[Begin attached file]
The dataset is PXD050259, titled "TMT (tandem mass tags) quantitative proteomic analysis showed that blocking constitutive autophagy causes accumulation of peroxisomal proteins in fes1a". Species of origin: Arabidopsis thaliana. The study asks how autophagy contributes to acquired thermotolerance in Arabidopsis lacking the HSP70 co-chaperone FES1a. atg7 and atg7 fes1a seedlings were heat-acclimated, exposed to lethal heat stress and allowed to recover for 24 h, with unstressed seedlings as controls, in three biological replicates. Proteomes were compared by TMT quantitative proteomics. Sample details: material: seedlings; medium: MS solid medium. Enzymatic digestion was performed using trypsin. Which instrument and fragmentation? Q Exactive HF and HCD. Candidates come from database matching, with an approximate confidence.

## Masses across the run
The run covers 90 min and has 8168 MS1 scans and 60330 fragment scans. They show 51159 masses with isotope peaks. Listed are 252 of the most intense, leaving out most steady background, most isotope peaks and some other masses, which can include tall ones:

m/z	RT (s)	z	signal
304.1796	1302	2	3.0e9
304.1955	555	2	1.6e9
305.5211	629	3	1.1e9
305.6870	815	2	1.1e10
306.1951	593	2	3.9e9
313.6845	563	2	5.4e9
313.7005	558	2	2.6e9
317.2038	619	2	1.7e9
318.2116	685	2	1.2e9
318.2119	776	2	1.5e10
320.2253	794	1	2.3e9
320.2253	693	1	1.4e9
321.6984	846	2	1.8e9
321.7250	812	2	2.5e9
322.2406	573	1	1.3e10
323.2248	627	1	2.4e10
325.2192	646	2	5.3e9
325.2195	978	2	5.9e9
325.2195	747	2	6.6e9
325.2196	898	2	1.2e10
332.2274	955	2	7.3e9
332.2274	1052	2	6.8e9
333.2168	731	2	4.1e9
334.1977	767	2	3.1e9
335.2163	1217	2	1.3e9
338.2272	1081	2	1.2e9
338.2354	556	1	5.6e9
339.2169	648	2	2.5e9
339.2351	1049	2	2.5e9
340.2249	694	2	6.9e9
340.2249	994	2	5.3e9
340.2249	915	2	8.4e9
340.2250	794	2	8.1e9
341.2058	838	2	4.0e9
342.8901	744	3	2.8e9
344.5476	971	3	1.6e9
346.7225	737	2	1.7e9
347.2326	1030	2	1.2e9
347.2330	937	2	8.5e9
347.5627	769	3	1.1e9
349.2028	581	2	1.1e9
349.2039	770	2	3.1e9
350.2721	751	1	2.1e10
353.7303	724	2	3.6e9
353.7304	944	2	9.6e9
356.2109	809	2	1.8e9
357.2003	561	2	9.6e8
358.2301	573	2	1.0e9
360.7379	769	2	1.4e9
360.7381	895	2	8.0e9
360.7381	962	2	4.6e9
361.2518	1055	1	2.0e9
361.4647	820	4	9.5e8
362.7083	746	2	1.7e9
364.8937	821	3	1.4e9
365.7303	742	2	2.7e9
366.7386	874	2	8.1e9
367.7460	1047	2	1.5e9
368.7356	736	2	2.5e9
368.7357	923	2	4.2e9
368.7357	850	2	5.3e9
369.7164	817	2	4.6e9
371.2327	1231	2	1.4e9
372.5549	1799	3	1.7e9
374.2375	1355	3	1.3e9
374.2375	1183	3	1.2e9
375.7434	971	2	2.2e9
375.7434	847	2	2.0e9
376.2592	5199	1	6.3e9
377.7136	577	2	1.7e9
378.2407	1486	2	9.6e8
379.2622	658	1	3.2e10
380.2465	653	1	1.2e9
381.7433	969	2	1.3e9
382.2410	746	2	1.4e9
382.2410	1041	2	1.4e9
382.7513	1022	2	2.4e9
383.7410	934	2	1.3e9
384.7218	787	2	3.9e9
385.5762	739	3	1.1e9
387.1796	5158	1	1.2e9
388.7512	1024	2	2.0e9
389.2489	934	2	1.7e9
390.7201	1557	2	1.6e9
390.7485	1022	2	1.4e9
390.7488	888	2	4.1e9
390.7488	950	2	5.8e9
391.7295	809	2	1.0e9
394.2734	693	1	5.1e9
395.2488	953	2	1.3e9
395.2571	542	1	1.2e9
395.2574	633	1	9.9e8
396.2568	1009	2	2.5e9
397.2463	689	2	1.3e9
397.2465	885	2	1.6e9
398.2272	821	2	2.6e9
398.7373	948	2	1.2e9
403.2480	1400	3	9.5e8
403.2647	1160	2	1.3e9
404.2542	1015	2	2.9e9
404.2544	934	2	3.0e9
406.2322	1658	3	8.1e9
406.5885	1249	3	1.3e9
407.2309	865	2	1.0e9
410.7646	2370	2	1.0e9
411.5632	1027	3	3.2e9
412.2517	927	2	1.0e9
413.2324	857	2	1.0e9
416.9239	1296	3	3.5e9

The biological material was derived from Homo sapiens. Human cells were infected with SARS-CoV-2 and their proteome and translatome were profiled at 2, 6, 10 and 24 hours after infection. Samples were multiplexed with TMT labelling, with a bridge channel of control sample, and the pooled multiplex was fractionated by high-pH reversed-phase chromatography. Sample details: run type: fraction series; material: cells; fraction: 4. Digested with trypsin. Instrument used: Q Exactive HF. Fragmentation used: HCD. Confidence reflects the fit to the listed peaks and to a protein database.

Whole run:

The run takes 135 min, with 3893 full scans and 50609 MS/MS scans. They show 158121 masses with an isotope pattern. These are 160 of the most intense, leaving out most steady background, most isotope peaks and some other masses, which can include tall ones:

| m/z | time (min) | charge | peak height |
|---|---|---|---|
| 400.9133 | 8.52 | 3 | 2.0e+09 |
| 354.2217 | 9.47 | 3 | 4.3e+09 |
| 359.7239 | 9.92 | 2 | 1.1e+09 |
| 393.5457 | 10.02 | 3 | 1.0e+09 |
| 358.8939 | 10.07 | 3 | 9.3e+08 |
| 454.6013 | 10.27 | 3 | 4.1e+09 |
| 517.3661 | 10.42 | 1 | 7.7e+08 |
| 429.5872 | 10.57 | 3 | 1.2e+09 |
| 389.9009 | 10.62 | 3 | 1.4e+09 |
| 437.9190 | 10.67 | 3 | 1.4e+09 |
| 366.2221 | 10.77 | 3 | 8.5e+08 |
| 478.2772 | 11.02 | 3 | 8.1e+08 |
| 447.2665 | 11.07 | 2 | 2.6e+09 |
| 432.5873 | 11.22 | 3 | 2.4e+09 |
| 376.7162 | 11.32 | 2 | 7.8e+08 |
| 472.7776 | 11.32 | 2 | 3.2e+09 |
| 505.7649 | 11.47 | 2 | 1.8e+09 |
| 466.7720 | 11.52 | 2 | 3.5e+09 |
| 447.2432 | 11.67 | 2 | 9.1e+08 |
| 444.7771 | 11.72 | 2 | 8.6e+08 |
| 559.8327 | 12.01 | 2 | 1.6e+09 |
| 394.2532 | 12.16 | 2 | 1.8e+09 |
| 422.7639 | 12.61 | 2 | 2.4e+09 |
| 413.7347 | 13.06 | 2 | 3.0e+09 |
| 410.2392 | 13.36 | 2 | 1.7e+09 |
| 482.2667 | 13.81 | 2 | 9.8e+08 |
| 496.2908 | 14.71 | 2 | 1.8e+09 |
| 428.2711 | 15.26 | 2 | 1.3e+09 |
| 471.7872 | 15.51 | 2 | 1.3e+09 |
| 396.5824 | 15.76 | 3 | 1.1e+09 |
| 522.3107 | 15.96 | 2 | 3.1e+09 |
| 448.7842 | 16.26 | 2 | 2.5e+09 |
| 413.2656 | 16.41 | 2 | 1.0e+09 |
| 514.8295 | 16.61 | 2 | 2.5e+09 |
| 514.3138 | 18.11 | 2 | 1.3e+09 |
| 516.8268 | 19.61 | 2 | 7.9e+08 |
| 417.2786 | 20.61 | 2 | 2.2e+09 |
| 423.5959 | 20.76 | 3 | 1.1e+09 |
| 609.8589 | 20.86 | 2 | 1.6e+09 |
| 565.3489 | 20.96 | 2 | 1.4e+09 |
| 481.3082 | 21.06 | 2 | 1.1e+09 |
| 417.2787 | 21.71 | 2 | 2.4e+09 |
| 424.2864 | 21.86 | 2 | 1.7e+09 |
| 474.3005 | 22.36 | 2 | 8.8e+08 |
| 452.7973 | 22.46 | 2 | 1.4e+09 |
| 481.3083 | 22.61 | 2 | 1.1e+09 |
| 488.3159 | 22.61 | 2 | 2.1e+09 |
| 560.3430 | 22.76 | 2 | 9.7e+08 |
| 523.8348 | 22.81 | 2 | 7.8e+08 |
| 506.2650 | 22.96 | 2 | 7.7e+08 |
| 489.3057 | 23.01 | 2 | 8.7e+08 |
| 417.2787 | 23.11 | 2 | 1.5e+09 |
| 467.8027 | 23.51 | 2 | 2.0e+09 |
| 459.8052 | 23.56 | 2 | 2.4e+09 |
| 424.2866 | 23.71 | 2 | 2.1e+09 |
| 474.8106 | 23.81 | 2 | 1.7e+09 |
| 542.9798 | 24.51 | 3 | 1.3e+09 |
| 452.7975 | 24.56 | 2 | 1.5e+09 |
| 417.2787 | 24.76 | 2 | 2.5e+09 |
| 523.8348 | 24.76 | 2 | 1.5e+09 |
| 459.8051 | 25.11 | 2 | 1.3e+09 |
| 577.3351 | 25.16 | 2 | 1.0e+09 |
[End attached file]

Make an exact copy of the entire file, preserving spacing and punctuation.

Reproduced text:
The dataset is PXD050259, titled "TMT (tandem mass tags) quantitative proteomic analysis showed that blocking constitutive autophagy causes accumulation of peroxisomal proteins in fes1a". Species of origin: Arabidopsis thaliana. The study asks how autophagy contributes to acquired thermotolerance in Arabidopsis lacking the HSP70 co-chaperone FES1a. atg7 and atg7 fes1a seedlings were heat-acclimated, exposed to lethal heat stress and allowed to recover for 24 h, with unstressed seedlings as controls, in three biological replicates. Proteomes were compared by TMT quantitative proteomics. Sample details: material: seedlings; medium: MS solid medium. Enzymatic digestion was performed using trypsin. Which instrument and fragmentation? Q Exactive HF and HCD. Candidates come from database matching, with an approximate confidence.

## Masses across the run
The run covers 90 min and has 8168 MS1 scans and 60330 fragment scans. They show 51159 masses with isotope peaks. Listed are 252 of the most intense, leaving out most steady background, most isotope peaks and some other masses, which can include tall ones:

m/z	RT (s)	z	signal
304.1796	1302	2	3.0e9
304.1955	555	2	1.6e9
305.5211	629	3	1.1e9
305.6870	815	2	1.1e10
306.1951	593	2	3.9e9
313.6845	563	2	5.4e9
313.7005	558	2	2.6e9
317.2038	619	2	1.7e9
318.2116	685	2	1.2e9
318.2119	776	2	1.5e10
320.2253	794	1	2.3e9
320.2253	693	1	1.4e9
321.6984	846	2	1.8e9
321.7250	812	2	2.5e9
322.2406	573	1	1.3e10
323.2248	627	1	2.4e10
325.2192	646	2	5.3e9
325.2195	978	2	5.9e9
325.2195	747	2	6.6e9
325.2196	898	2	1.2e10
332.2274	955	2	7.3e9
332.2274	1052	2	6.8e9
333.2168	731	2	4.1e9
334.1977	767	2	3.1e9
335.2163	1217	2	1.3e9
338.2272	1081	2	1.2e9
338.2354	556	1	5.6e9
339.2169	648	2	2.5e9
339.2351	1049	2	2.5e9
340.2249	694	2	6.9e9
340.2249	994	2	5.3e9
340.2249	915	2	8.4e9
340.2250	794	2	8.1e9
341.2058	838	2	4.0e9
342.8901	744	3	2.8e9
344.5476	971	3	1.6e9
346.7225	737	2	1.7e9
347.2326	1030	2	1.2e9
347.2330	937	2	8.5e9
347.5627	769	3	1.1e9
349.2028	581	2	1.1e9
349.2039	770	2	3.1e9
350.2721	751	1	2.1e10
353.7303	724	2	3.6e9
353.7304	944	2	9.6e9
356.2109	809	2	1.8e9
357.2003	561	2	9.6e8
358.2301	573	2	1.0e9
360.7379	769	2	1.4e9
360.7381	895	2	8.0e9
360.7381	962	2	4.6e9
361.2518	1055	1	2.0e9
361.4647	820	4	9.5e8
362.7083	746	2	1.7e9
364.8937	821	3	1.4e9
365.7303	742	2	2.7e9
366.7386	874	2	8.1e9
367.7460	1047	2	1.5e9
368.7356	736	2	2.5e9
368.7357	923	2	4.2e9
368.7357	850	2	5.3e9
369.7164	817	2	4.6e9
371.2327	1231	2	1.4e9
372.5549	1799	3	1.7e9
374.2375	1355	3	1.3e9
374.2375	1183	3	1.2e9
375.7434	971	2	2.2e9
375.7434	847	2	2.0e9
376.2592	5199	1	6.3e9
377.7136	577	2	1.7e9
378.2407	1486	2	9.6e8
379.2622	658	1	3.2e10
380.2465	653	1	1.2e9
381.7433	969	2	1.3e9
382.2410	746	2	1.4e9
382.2410	1041	2	1.4e9
382.7513	1022	2	2.4e9
383.7410	934	2	1.3e9
384.7218	787	2	3.9e9
385.5762	739	3	1.1e9
387.1796	5158	1	1.2e9
388.7512	1024	2	2.0e9
389.2489	934	2	1.7e9
390.7201	1557	2	1.6e9
390.7485	1022	2	1.4e9
390.7488	888	2	4.1e9
390.7488	950	2	5.8e9
391.7295	809	2	1.0e9
394.2734	693	1	5.1e9
395.2488	953	2	1.3e9
395.2571	542	1	1.2e9
395.2574	633	1	9.9e8
396.2568	1009	2	2.5e9
397.2463	689	2	1.3e9
397.2465	885	2	1.6e9
398.2272	821	2	2.6e9
398.7373	948	2	1.2e9
403.2480	1400	3	9.5e8
403.2647	1160	2	1.3e9
404.2542	1015	2	2.9e9
404.2544	934	2	3.0e9
406.2322	1658	3	8.1e9
406.5885	1249	3	1.3e9
407.2309	865	2	1.0e9
410.7646	2370	2	1.0e9
411.5632	1027	3	3.2e9
412.2517	927	2	1.0e9
413.2324	857	2	1.0e9
416.9239	1296	3	3.5e9

The biological material was derived from Homo sapiens. Human cells were infected with SARS-CoV-2 and their proteome and translatome were profiled at 2, 6, 10 and 24 hours after infection. Samples were multiplexed with TMT labelling, with a bridge channel of control sample, and the pooled multiplex was fractionated by high-pH reversed-phase chromatography. Sample details: run type: fraction series; material: cells; fraction: 4. Digested with trypsin. Instrument used: Q Exactive HF. Fragmentation used: HCD. Confidence reflects the fit to the listed peaks and to a protein database.

Whole run:

The run takes 135 min, with 3893 full scans and 50609 MS/MS scans. They show 158121 masses with an isotope pattern. These are 160 of the most intense, leaving out most steady background, most isotope peaks and some other masses, which can include tall ones:

| m/z | time (min) | charge | peak height |
|---|---|---|---|
| 400.9133 | 8.52 | 3 | 2.0e+09 |
| 354.2217 | 9.47 | 3 | 4.3e+09 |
| 359.7239 | 9.92 | 2 | 1.1e+09 |
| 393.5457 | 10.02 | 3 | 1.0e+09 |
| 358.8939 | 10.07 | 3 | 9.3e+08 |
| 454.6013 | 10.27 | 3 | 4.1e+09 |
| 517.3661 | 10.42 | 1 | 7.7e+08 |
| 429.5872 | 10.57 | 3 | 1.2e+09 |
| 389.9009 | 10.62 | 3 | 1.4e+09 |
| 437.9190 | 10.67 | 3 | 1.4e+09 |
| 366.2221 | 10.77 | 3 | 8.5e+08 |
| 478.2772 | 11.02 | 3 | 8.1e+08 |
| 447.2665 | 11.07 | 2 | 2.6e+09 |
| 432.5873 | 11.22 | 3 | 2.4e+09 |
| 376.7162 | 11.32 | 2 | 7.8e+08 |
| 472.7776 | 11.32 | 2 | 3.2e+09 |
| 505.7649 | 11.47 | 2 | 1.8e+09 |
| 466.7720 | 11.52 | 2 | 3.5e+09 |
| 447.2432 | 11.67 | 2 | 9.1e+08 |
| 444.7771 | 11.72 | 2 | 8.6e+08 |
| 559.8327 | 12.01 | 2 | 1.6e+09 |
| 394.2532 | 12.16 | 2 | 1.8e+09 |
| 422.7639 | 12.61 | 2 | 2.4e+09 |
| 413.7347 | 13.06 | 2 | 3.0e+09 |
| 410.2392 | 13.36 | 2 | 1.7e+09 |
| 482.2667 | 13.81 | 2 | 9.8e+08 |
| 496.2908 | 14.71 | 2 | 1.8e+09 |
| 428.2711 | 15.26 | 2 | 1.3e+09 |
| 471.7872 | 15.51 | 2 | 1.3e+09 |
| 396.5824 | 15.76 | 3 | 1.1e+09 |
| 522.3107 | 15.96 | 2 | 3.1e+09 |
| 448.7842 | 16.26 | 2 | 2.5e+09 |
| 413.2656 | 16.41 | 2 | 1.0e+09 |
| 514.8295 | 16.61 | 2 | 2.5e+09 |
| 514.3138 | 18.11 | 2 | 1.3e+09 |
| 516.8268 | 19.61 | 2 | 7.9e+08 |
| 417.2786 | 20.61 | 2 | 2.2e+09 |
| 423.5959 | 20.76 | 3 | 1.1e+09 |
| 609.8589 | 20.86 | 2 | 1.6e+09 |
| 565.3489 | 20.96 | 2 | 1.4e+09 |
| 481.3082 | 21.06 | 2 | 1.1e+09 |
| 417.2787 | 21.71 | 2 | 2.4e+09 |
| 424.2864 | 21.86 | 2 | 1.7e+09 |
| 474.3005 | 22.36 | 2 | 8.8e+08 |
| 452.7973 | 22.46 | 2 | 1.4e+09 |
| 481.3083 | 22.61 | 2 | 1.1e+09 |
| 488.3159 | 22.61 | 2 | 2.1e+09 |
| 560.3430 | 22.76 | 2 | 9.7e+08 |
| 523.8348 | 22.81 | 2 | 7.8e+08 |
| 506.2650 | 22.96 | 2 | 7.7e+08 |
| 489.3057 | 23.01 | 2 | 8.7e+08 |
| 417.2787 | 23.11 | 2 | 1.5e+09 |
| 467.8027 | 23.51 | 2 | 2.0e+09 |
| 459.8052 | 23.56 | 2 | 2.4e+09 |
| 424.2866 | 23.71 | 2 | 2.1e+09 |
| 474.8106 | 23.81 | 2 | 1.7e+09 |
| 542.9798 | 24.51 | 3 | 1.3e+09 |
| 452.7975 | 24.56 | 2 | 1.5e+09 |
| 417.2787 | 24.76 | 2 | 2.5e+09 |
| 523.8348 | 24.76 | 2 | 1.5e+09 |
| 459.8051 | 25.11 | 2 | 1.3e+09 |
| 577.3351 | 25.16 | 2 | 1.0e+09 |